FWF Project P29192
Our perception of the world is, to a great extent, visual. Its manifestation, images, are an integral part of human culture. With today's technology, images can digitally be acquired, processed and stored, enabling imaging as a scientific discipline. Imaging sciences increasingly affect our everyday lives, playing a role for digital photo and video technology, for instance capturing our holiday memories, and being a crucial part of modern diagnostic medical technologies such as computed tomography (CT) and magnetic resonance imaging (MRI).
Mathematical imaging as scientific discipline comprises studying the translation of acquired data to a meaningful visual representation. This task is far from being trivial, in particular, in situations where there is no direct relation between visual representation and measured data. For tomography applications such as CT or MRI, where one aims at creating an image of the inside of a body, this is indeed the case. Additionally, difficulties arise from the measurements being corrupted by noise and potentially highly incomplete. The translation to a clean, accurate image, say, of the heart of a patient, requires solid mathematics and constitutes a challenging research problem.
Variational methods contribute significantly to the progress towards the solution of such problems. They base on efficient mathematical models that can be transferred into computer programs performing the actual calculations. These models incorporate the relation between the image one aims to recover and the measurements, but also provide an abstract description of the qualitative properties the image satisfies. The latter, which is called regularization, is the key ingredient for solving the difficulties associated with perturbed and incomplete data. Its choice is challenging as it is the decisive factor for the performance of the method. Nonetheless, once a good regularization approach has been found, it can broadly be applied. In MRI, for instance, this allows to obtain reconstructions from only 10% of the data that is normally required and, consequently, for shorter scan time. Without appropriate regularization, such results would not be possible, making respective research an important topic within variational imaging.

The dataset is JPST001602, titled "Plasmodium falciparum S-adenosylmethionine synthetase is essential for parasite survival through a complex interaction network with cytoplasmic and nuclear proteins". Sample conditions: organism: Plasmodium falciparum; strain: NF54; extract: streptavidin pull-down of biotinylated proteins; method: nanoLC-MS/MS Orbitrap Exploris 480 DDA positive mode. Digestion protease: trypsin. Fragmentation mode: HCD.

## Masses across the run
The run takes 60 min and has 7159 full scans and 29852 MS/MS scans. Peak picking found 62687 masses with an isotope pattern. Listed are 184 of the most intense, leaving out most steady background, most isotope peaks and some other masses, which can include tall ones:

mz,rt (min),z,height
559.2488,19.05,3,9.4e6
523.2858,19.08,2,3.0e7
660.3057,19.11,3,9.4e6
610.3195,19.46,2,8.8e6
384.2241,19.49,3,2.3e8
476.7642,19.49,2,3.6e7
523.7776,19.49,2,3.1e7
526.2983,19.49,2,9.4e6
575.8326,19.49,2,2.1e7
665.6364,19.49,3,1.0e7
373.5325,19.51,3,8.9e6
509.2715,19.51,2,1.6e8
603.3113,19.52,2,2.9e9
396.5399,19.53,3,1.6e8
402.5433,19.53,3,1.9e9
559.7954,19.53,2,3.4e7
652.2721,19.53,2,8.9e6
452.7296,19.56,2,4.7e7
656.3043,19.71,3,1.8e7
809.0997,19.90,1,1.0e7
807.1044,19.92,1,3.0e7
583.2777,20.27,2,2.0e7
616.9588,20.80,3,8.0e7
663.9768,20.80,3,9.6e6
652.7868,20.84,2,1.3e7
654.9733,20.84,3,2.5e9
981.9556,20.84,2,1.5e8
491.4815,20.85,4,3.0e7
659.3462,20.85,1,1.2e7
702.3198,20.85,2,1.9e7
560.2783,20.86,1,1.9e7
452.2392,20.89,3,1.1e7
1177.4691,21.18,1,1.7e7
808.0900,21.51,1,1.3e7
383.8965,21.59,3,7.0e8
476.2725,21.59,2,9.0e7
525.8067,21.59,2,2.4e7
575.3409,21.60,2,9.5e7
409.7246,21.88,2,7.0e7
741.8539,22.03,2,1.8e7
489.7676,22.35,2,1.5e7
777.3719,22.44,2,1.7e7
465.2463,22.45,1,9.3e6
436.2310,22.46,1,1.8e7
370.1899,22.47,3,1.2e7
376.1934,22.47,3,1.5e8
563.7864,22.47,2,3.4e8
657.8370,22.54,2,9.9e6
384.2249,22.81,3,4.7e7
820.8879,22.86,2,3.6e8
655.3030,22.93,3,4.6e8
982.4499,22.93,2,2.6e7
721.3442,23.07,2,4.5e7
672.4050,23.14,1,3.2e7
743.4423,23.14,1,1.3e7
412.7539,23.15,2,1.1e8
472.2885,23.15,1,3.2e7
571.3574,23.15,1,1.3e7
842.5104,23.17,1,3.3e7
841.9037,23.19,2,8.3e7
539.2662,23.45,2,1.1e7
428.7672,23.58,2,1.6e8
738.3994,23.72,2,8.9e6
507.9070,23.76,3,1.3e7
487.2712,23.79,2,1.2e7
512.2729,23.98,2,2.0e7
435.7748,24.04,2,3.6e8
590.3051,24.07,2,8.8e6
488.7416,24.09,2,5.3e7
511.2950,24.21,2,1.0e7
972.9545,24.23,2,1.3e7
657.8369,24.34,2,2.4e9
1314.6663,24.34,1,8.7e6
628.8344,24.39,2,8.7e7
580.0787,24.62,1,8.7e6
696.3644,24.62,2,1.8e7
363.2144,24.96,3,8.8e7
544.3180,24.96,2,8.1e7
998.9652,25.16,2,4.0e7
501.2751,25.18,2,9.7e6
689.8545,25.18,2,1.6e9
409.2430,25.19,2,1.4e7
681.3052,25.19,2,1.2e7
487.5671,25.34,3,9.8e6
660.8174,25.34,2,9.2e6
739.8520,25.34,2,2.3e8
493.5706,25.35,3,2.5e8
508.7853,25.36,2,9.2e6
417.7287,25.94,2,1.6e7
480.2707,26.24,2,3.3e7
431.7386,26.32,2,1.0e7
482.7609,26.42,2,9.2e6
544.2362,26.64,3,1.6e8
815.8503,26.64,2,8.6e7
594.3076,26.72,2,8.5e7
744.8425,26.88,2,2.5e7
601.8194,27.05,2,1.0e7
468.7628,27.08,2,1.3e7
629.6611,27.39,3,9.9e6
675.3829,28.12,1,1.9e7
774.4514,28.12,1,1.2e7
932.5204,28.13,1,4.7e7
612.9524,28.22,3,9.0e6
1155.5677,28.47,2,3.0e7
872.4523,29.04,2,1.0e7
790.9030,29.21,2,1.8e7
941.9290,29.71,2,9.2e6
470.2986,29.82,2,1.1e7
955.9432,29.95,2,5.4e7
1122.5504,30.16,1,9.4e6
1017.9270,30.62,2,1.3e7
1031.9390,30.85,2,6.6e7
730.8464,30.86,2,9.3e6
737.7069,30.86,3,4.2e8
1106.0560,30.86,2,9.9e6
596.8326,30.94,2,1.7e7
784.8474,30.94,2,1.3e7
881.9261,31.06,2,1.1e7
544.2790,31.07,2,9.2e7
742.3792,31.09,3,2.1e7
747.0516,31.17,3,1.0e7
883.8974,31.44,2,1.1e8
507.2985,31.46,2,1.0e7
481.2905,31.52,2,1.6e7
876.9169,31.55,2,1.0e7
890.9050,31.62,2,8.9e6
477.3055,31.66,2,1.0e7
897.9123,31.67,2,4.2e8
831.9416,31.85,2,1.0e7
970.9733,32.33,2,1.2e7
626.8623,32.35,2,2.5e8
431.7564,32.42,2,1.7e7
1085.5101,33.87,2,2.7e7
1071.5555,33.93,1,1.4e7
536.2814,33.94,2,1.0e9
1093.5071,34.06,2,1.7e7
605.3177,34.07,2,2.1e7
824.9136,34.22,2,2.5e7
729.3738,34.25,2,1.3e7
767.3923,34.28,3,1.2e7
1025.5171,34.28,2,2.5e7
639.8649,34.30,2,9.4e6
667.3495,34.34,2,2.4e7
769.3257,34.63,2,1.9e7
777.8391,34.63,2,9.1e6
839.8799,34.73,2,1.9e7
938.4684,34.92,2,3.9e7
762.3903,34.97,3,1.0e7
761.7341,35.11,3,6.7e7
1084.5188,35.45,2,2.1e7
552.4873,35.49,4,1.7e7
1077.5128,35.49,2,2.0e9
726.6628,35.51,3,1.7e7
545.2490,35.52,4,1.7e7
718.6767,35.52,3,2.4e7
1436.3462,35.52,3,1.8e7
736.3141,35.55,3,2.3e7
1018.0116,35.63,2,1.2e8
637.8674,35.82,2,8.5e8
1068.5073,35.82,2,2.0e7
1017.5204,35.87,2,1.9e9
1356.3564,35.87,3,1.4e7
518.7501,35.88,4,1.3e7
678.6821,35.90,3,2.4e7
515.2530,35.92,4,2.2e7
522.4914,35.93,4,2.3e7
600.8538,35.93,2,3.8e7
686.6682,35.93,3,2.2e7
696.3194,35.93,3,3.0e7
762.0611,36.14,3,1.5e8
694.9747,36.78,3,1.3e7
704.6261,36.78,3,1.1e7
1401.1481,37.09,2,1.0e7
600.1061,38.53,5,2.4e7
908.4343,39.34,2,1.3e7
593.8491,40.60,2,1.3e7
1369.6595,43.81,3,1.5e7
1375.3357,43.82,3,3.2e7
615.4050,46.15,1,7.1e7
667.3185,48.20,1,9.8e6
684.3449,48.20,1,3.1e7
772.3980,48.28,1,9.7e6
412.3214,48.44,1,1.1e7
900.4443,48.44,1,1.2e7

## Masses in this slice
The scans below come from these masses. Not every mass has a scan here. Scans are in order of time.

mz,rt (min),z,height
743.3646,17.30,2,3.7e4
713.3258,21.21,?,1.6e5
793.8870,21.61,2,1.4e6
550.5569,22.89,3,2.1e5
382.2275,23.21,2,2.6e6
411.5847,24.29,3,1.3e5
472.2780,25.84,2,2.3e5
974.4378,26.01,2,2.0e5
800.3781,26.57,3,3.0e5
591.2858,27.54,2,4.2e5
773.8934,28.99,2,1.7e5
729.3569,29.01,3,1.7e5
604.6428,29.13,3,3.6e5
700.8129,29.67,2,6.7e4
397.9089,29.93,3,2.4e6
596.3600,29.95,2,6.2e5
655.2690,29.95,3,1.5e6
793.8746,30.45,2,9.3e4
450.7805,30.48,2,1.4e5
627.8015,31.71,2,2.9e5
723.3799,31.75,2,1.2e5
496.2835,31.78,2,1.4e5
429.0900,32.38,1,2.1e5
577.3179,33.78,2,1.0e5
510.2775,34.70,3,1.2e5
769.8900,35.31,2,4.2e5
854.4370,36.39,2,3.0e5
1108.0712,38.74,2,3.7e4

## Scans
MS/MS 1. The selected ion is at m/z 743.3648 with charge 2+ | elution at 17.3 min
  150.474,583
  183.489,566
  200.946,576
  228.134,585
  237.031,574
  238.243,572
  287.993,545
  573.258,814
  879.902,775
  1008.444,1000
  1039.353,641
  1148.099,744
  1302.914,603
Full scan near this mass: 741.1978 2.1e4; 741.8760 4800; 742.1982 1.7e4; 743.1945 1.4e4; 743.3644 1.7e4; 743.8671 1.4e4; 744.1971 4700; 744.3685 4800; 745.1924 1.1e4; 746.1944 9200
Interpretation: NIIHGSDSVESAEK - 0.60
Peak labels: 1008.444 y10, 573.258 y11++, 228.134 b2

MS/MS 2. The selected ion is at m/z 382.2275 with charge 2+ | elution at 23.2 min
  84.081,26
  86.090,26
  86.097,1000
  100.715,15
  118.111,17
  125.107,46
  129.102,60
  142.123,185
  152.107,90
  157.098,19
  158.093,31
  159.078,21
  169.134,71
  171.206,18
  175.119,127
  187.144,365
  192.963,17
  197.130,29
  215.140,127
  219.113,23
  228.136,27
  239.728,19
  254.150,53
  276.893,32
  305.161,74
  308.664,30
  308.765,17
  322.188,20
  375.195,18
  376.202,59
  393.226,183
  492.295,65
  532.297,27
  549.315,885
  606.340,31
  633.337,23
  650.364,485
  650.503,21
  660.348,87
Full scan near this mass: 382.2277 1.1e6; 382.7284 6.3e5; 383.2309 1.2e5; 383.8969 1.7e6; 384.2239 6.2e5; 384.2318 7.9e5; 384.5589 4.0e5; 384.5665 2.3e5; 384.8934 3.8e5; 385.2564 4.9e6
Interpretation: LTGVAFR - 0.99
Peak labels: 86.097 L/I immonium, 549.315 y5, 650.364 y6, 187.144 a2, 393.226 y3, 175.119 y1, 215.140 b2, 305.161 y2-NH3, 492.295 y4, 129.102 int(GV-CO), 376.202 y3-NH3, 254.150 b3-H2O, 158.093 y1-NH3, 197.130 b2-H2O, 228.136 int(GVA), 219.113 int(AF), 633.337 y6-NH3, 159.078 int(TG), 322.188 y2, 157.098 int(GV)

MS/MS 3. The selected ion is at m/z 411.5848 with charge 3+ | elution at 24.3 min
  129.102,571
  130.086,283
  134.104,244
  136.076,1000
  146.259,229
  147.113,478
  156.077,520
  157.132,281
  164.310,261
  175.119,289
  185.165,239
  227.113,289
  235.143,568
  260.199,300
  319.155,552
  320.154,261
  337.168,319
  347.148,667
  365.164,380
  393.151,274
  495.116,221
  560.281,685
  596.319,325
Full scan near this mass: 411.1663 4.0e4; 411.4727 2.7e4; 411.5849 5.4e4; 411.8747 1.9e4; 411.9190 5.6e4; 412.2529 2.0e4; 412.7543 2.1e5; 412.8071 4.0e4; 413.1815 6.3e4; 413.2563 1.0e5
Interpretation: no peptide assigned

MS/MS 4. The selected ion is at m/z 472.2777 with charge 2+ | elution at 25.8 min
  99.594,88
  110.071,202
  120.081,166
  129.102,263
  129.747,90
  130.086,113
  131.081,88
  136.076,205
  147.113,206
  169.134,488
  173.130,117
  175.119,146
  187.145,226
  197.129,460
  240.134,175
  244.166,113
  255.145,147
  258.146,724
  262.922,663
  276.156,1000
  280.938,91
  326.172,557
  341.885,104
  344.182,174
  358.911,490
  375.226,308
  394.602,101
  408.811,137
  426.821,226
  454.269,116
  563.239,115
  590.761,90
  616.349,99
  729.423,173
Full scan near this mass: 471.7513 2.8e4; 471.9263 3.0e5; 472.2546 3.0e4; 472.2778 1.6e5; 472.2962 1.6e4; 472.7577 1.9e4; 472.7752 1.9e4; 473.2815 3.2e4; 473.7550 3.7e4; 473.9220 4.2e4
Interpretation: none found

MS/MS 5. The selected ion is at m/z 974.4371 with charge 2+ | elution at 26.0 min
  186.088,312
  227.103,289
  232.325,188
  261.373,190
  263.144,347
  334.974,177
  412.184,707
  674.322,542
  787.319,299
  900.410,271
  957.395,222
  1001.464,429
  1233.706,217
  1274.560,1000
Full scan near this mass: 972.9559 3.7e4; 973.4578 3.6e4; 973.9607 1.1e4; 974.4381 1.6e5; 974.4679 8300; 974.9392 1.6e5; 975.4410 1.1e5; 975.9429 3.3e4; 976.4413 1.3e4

In the past years, great progress was achieved with seemingly very different regularization approaches. The effectiveness of those, however, is in fact driven by a similar underlying structure. This structure bears great potential in unifying and extending the state of the art. The project's goal is to provide, in theory and application, such a unification and extension by virtue of regularization graphs. It is designed to be easily transferable into application, helping practitioners to push today's limits for reconstruction in diverse fields of imaging sciences. Such advances could lay the foundations for concrete benefits, for instance, a scan-time reduction in MRI that enables new real-time applications.